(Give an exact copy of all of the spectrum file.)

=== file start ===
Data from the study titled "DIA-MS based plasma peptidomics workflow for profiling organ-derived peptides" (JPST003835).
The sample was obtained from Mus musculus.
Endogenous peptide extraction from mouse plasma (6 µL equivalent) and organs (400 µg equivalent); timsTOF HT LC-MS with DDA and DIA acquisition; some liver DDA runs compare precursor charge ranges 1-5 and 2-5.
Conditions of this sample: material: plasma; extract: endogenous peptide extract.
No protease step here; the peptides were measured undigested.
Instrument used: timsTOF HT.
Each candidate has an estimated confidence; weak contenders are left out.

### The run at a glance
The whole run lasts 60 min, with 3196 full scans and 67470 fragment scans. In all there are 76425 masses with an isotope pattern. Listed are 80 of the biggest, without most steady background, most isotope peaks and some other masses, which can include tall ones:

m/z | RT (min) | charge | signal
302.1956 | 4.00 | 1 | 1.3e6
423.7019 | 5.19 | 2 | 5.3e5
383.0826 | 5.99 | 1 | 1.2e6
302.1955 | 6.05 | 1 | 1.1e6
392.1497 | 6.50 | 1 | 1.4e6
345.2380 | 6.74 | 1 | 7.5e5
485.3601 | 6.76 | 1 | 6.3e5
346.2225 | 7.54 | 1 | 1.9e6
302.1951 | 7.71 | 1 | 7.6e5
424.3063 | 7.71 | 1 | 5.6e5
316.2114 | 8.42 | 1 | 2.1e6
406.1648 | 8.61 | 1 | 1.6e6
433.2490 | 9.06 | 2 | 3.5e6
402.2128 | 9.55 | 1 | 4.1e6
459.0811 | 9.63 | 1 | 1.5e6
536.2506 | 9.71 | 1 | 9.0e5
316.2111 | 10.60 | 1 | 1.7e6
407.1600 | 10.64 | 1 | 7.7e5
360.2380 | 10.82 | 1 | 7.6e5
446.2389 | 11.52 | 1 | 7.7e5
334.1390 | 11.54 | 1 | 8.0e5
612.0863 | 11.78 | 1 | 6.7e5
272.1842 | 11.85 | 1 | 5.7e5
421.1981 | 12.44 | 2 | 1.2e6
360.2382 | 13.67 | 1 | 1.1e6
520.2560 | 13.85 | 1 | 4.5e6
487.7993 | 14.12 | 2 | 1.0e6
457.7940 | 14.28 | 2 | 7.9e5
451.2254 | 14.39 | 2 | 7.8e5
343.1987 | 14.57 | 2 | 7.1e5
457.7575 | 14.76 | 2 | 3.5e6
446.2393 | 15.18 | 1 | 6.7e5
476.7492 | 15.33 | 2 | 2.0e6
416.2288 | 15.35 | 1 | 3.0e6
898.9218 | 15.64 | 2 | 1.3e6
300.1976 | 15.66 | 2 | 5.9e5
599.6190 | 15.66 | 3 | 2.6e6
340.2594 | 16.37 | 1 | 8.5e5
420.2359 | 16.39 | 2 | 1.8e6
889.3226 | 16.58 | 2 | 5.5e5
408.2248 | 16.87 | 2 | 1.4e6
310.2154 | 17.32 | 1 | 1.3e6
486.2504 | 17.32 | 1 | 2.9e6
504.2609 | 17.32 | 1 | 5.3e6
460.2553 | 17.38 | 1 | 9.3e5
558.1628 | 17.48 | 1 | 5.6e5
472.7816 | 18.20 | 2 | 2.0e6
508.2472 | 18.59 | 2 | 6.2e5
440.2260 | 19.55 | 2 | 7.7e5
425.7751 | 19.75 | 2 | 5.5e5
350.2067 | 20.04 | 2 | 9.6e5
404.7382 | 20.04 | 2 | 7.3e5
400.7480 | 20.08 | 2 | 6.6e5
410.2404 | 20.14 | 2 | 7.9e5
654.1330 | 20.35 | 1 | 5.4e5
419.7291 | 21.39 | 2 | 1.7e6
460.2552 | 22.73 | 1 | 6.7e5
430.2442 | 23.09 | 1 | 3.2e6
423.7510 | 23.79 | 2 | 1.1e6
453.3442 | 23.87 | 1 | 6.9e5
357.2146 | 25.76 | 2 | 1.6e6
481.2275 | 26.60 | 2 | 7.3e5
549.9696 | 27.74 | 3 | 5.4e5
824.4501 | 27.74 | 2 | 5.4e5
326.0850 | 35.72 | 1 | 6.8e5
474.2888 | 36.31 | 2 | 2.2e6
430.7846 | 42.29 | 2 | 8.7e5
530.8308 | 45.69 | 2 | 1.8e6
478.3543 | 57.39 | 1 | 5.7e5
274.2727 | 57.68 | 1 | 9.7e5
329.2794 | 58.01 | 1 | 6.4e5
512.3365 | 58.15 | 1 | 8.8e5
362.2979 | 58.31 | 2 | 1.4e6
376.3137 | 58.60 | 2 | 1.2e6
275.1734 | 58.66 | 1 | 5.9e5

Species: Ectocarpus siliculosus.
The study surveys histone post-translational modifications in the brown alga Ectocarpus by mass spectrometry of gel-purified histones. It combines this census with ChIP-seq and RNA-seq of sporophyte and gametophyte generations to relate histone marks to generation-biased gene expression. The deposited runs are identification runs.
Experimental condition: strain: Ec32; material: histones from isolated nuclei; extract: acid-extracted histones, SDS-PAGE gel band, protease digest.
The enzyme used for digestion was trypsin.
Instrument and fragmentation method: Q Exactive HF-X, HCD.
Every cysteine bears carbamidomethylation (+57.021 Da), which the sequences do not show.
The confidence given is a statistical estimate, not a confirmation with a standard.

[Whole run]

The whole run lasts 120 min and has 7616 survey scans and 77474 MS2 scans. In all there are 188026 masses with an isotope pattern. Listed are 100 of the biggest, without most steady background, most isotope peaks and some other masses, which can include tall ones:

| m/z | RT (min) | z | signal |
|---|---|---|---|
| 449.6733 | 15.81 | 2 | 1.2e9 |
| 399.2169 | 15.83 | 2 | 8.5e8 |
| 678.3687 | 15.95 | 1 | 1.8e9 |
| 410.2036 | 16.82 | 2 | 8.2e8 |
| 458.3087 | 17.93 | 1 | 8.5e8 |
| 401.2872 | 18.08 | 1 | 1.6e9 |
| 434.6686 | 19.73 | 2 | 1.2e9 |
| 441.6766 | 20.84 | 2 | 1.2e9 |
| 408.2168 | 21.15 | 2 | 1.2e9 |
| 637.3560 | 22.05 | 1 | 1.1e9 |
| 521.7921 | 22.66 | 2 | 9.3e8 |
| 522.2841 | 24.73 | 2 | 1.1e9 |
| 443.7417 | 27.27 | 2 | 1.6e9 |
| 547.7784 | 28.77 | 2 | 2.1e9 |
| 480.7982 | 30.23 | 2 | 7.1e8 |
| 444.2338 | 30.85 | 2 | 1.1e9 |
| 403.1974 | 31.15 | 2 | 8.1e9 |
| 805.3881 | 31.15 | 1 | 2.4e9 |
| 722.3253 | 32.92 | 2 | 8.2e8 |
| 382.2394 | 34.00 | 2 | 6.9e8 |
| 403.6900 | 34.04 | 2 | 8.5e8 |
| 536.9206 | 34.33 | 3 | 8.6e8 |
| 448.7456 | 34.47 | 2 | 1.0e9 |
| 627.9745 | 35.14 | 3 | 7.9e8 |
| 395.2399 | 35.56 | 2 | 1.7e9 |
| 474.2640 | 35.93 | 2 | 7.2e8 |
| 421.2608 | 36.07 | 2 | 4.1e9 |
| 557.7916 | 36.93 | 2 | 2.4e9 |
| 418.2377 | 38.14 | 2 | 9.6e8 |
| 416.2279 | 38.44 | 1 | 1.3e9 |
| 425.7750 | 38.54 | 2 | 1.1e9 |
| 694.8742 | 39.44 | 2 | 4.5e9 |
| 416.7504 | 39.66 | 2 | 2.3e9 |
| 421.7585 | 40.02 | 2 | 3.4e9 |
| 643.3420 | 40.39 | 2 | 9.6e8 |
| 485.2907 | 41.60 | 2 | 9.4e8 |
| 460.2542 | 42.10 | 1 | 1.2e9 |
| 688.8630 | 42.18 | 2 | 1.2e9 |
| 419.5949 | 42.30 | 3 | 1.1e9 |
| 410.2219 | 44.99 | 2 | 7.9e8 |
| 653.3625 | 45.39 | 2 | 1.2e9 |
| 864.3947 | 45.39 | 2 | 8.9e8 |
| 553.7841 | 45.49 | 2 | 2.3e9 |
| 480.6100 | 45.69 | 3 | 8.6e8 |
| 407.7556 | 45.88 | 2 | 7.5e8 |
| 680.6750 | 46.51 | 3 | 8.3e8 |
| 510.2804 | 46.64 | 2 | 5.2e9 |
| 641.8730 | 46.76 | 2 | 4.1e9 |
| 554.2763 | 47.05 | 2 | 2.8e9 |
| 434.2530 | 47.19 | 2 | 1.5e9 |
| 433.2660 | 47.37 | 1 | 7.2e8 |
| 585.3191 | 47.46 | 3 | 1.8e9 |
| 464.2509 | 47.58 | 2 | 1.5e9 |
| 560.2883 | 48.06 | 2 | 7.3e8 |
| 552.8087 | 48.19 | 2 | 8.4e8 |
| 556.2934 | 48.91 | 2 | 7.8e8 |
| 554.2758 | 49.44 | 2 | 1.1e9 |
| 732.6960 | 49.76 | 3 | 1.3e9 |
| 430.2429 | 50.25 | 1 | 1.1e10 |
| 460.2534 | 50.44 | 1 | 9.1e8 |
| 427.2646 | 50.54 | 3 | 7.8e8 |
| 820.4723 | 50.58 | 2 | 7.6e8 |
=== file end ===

Data from the study titled "DIA-MS based plasma peptidomics workflow for profiling organ-derived peptides" (JPST003835).
The sample was obtained from Mus musculus.
Endogenous peptide extraction from mouse plasma (6 µL equivalent) and organs (400 µg equivalent); timsTOF HT LC-MS with DDA and DIA acquisition; some liver DDA runs compare precursor charge ranges 1-5 and 2-5.
Conditions of this sample: material: plasma; extract: endogenous peptide extract.
No protease step here; the peptides were measured undigested.
Instrument used: timsTOF HT.
Each candidate has an estimated confidence; weak contenders are left out.

### The run at a glance
The whole run lasts 60 min, with 3196 full scans and 67470 fragment scans. In all there are 76425 masses with an isotope pattern. Listed are 80 of the biggest, without most steady background, most isotope peaks and some other masses, which can include tall ones:

m/z | RT (min) | charge | signal
302.1956 | 4.00 | 1 | 1.3e6
423.7019 | 5.19 | 2 | 5.3e5
383.0826 | 5.99 | 1 | 1.2e6
302.1955 | 6.05 | 1 | 1.1e6
392.1497 | 6.50 | 1 | 1.4e6
345.2380 | 6.74 | 1 | 7.5e5
485.3601 | 6.76 | 1 | 6.3e5
346.2225 | 7.54 | 1 | 1.9e6
302.1951 | 7.71 | 1 | 7.6e5
424.3063 | 7.71 | 1 | 5.6e5
316.2114 | 8.42 | 1 | 2.1e6
406.1648 | 8.61 | 1 | 1.6e6
433.2490 | 9.06 | 2 | 3.5e6
402.2128 | 9.55 | 1 | 4.1e6
459.0811 | 9.63 | 1 | 1.5e6
536.2506 | 9.71 | 1 | 9.0e5
316.2111 | 10.60 | 1 | 1.7e6
407.1600 | 10.64 | 1 | 7.7e5
360.2380 | 10.82 | 1 | 7.6e5
446.2389 | 11.52 | 1 | 7.7e5
334.1390 | 11.54 | 1 | 8.0e5
612.0863 | 11.78 | 1 | 6.7e5
272.1842 | 11.85 | 1 | 5.7e5
421.1981 | 12.44 | 2 | 1.2e6
360.2382 | 13.67 | 1 | 1.1e6
520.2560 | 13.85 | 1 | 4.5e6
487.7993 | 14.12 | 2 | 1.0e6
457.7940 | 14.28 | 2 | 7.9e5
451.2254 | 14.39 | 2 | 7.8e5
343.1987 | 14.57 | 2 | 7.1e5
457.7575 | 14.76 | 2 | 3.5e6
446.2393 | 15.18 | 1 | 6.7e5
476.7492 | 15.33 | 2 | 2.0e6
416.2288 | 15.35 | 1 | 3.0e6
898.9218 | 15.64 | 2 | 1.3e6
300.1976 | 15.66 | 2 | 5.9e5
599.6190 | 15.66 | 3 | 2.6e6
340.2594 | 16.37 | 1 | 8.5e5
420.2359 | 16.39 | 2 | 1.8e6
889.3226 | 16.58 | 2 | 5.5e5
408.2248 | 16.87 | 2 | 1.4e6
310.2154 | 17.32 | 1 | 1.3e6
486.2504 | 17.32 | 1 | 2.9e6
504.2609 | 17.32 | 1 | 5.3e6
460.2553 | 17.38 | 1 | 9.3e5
558.1628 | 17.48 | 1 | 5.6e5
472.7816 | 18.20 | 2 | 2.0e6
508.2472 | 18.59 | 2 | 6.2e5
440.2260 | 19.55 | 2 | 7.7e5
425.7751 | 19.75 | 2 | 5.5e5
350.2067 | 20.04 | 2 | 9.6e5
404.7382 | 20.04 | 2 | 7.3e5
400.7480 | 20.08 | 2 | 6.6e5
410.2404 | 20.14 | 2 | 7.9e5
654.1330 | 20.35 | 1 | 5.4e5
419.7291 | 21.39 | 2 | 1.7e6
460.2552 | 22.73 | 1 | 6.7e5
430.2442 | 23.09 | 1 | 3.2e6
423.7510 | 23.79 | 2 | 1.1e6
453.3442 | 23.87 | 1 | 6.9e5
357.2146 | 25.76 | 2 | 1.6e6
481.2275 | 26.60 | 2 | 7.3e5
549.9696 | 27.74 | 3 | 5.4e5
824.4501 | 27.74 | 2 | 5.4e5
326.0850 | 35.72 | 1 | 6.8e5
474.2888 | 36.31 | 2 | 2.2e6
430.7846 | 42.29 | 2 | 8.7e5
530.8308 | 45.69 | 2 | 1.8e6
478.3543 | 57.39 | 1 | 5.7e5
274.2727 | 57.68 | 1 | 9.7e5
329.2794 | 58.01 | 1 | 6.4e5
512.3365 | 58.15 | 1 | 8.8e5
362.2979 | 58.31 | 2 | 1.4e6
376.3137 | 58.60 | 2 | 1.2e6
275.1734 | 58.66 | 1 | 5.9e5

Species: Ectocarpus siliculosus.
The study surveys histone post-translational modifications in the brown alga Ectocarpus by mass spectrometry of gel-purified histones. It combines this census with ChIP-seq and RNA-seq of sporophyte and gametophyte generations to relate histone marks to generation-biased gene expression. The deposited runs are identification runs.
Experimental condition: strain: Ec32; material: histones from isolated nuclei; extract: acid-extracted histones, SDS-PAGE gel band, protease digest.
The enzyme used for digestion was trypsin.
Instrument and fragmentation method: Q Exactive HF-X, HCD.
Every cysteine bears carbamidomethylation (+57.021 Da), which the sequences do not show.
The confidence given is a statistical estimate, not a confirmation with a standard.

[Whole run]

The whole run lasts 120 min and has 7616 survey scans and 77474 MS2 scans. In all there are 188026 masses with an isotope pattern. Listed are 100 of the biggest, without most steady background, most isotope peaks and some other masses, which can include tall ones:

| m/z | RT (min) | z | signal |
|---|---|---|---|
| 449.6733 | 15.81 | 2 | 1.2e9 |
| 399.2169 | 15.83 | 2 | 8.5e8 |
| 678.3687 | 15.95 | 1 | 1.8e9 |
| 410.2036 | 16.82 | 2 | 8.2e8 |
| 458.3087 | 17.93 | 1 | 8.5e8 |
| 401.2872 | 18.08 | 1 | 1.6e9 |
| 434.6686 | 19.73 | 2 | 1.2e9 |
| 441.6766 | 20.84 | 2 | 1.2e9 |
| 408.2168 | 21.15 | 2 | 1.2e9 |
| 637.3560 | 22.05 | 1 | 1.1e9 |
| 521.7921 | 22.66 | 2 | 9.3e8 |
| 522.2841 | 24.73 | 2 | 1.1e9 |
| 443.7417 | 27.27 | 2 | 1.6e9 |
| 547.7784 | 28.77 | 2 | 2.1e9 |
| 480.7982 | 30.23 | 2 | 7.1e8 |
| 444.2338 | 30.85 | 2 | 1.1e9 |
| 403.1974 | 31.15 | 2 | 8.1e9 |
| 805.3881 | 31.15 | 1 | 2.4e9 |
| 722.3253 | 32.92 | 2 | 8.2e8 |
| 382.2394 | 34.00 | 2 | 6.9e8 |
| 403.6900 | 34.04 | 2 | 8.5e8 |
| 536.9206 | 34.33 | 3 | 8.6e8 |
| 448.7456 | 34.47 | 2 | 1.0e9 |
| 627.9745 | 35.14 | 3 | 7.9e8 |
| 395.2399 | 35.56 | 2 | 1.7e9 |
| 474.2640 | 35.93 | 2 | 7.2e8 |
| 421.2608 | 36.07 | 2 | 4.1e9 |
| 557.7916 | 36.93 | 2 | 2.4e9 |
| 418.2377 | 38.14 | 2 | 9.6e8 |
| 416.2279 | 38.44 | 1 | 1.3e9 |
| 425.7750 | 38.54 | 2 | 1.1e9 |
| 694.8742 | 39.44 | 2 | 4.5e9 |
| 416.7504 | 39.66 | 2 | 2.3e9 |
| 421.7585 | 40.02 | 2 | 3.4e9 |
| 643.3420 | 40.39 | 2 | 9.6e8 |
| 485.2907 | 41.60 | 2 | 9.4e8 |
| 460.2542 | 42.10 | 1 | 1.2e9 |
| 688.8630 | 42.18 | 2 | 1.2e9 |
| 419.5949 | 42.30 | 3 | 1.1e9 |
| 410.2219 | 44.99 | 2 | 7.9e8 |
| 653.3625 | 45.39 | 2 | 1.2e9 |
| 864.3947 | 45.39 | 2 | 8.9e8 |
| 553.7841 | 45.49 | 2 | 2.3e9 |
| 480.6100 | 45.69 | 3 | 8.6e8 |
| 407.7556 | 45.88 | 2 | 7.5e8 |
| 680.6750 | 46.51 | 3 | 8.3e8 |
| 510.2804 | 46.64 | 2 | 5.2e9 |
| 641.8730 | 46.76 | 2 | 4.1e9 |
| 554.2763 | 47.05 | 2 | 2.8e9 |
| 434.2530 | 47.19 | 2 | 1.5e9 |
| 433.2660 | 47.37 | 1 | 7.2e8 |
| 585.3191 | 47.46 | 3 | 1.8e9 |
| 464.2509 | 47.58 | 2 | 1.5e9 |
| 560.2883 | 48.06 | 2 | 7.3e8 |
| 552.8087 | 48.19 | 2 | 8.4e8 |
| 556.2934 | 48.91 | 2 | 7.8e8 |
| 554.2758 | 49.44 | 2 | 1.1e9 |
| 732.6960 | 49.76 | 3 | 1.3e9 |
| 430.2429 | 50.25 | 1 | 1.1e10 |
| 460.2534 | 50.44 | 1 | 9.1e8 |
| 427.2646 | 50.54 | 3 | 7.8e8 |
| 820.4723 | 50.58 | 2 | 7.6e8 |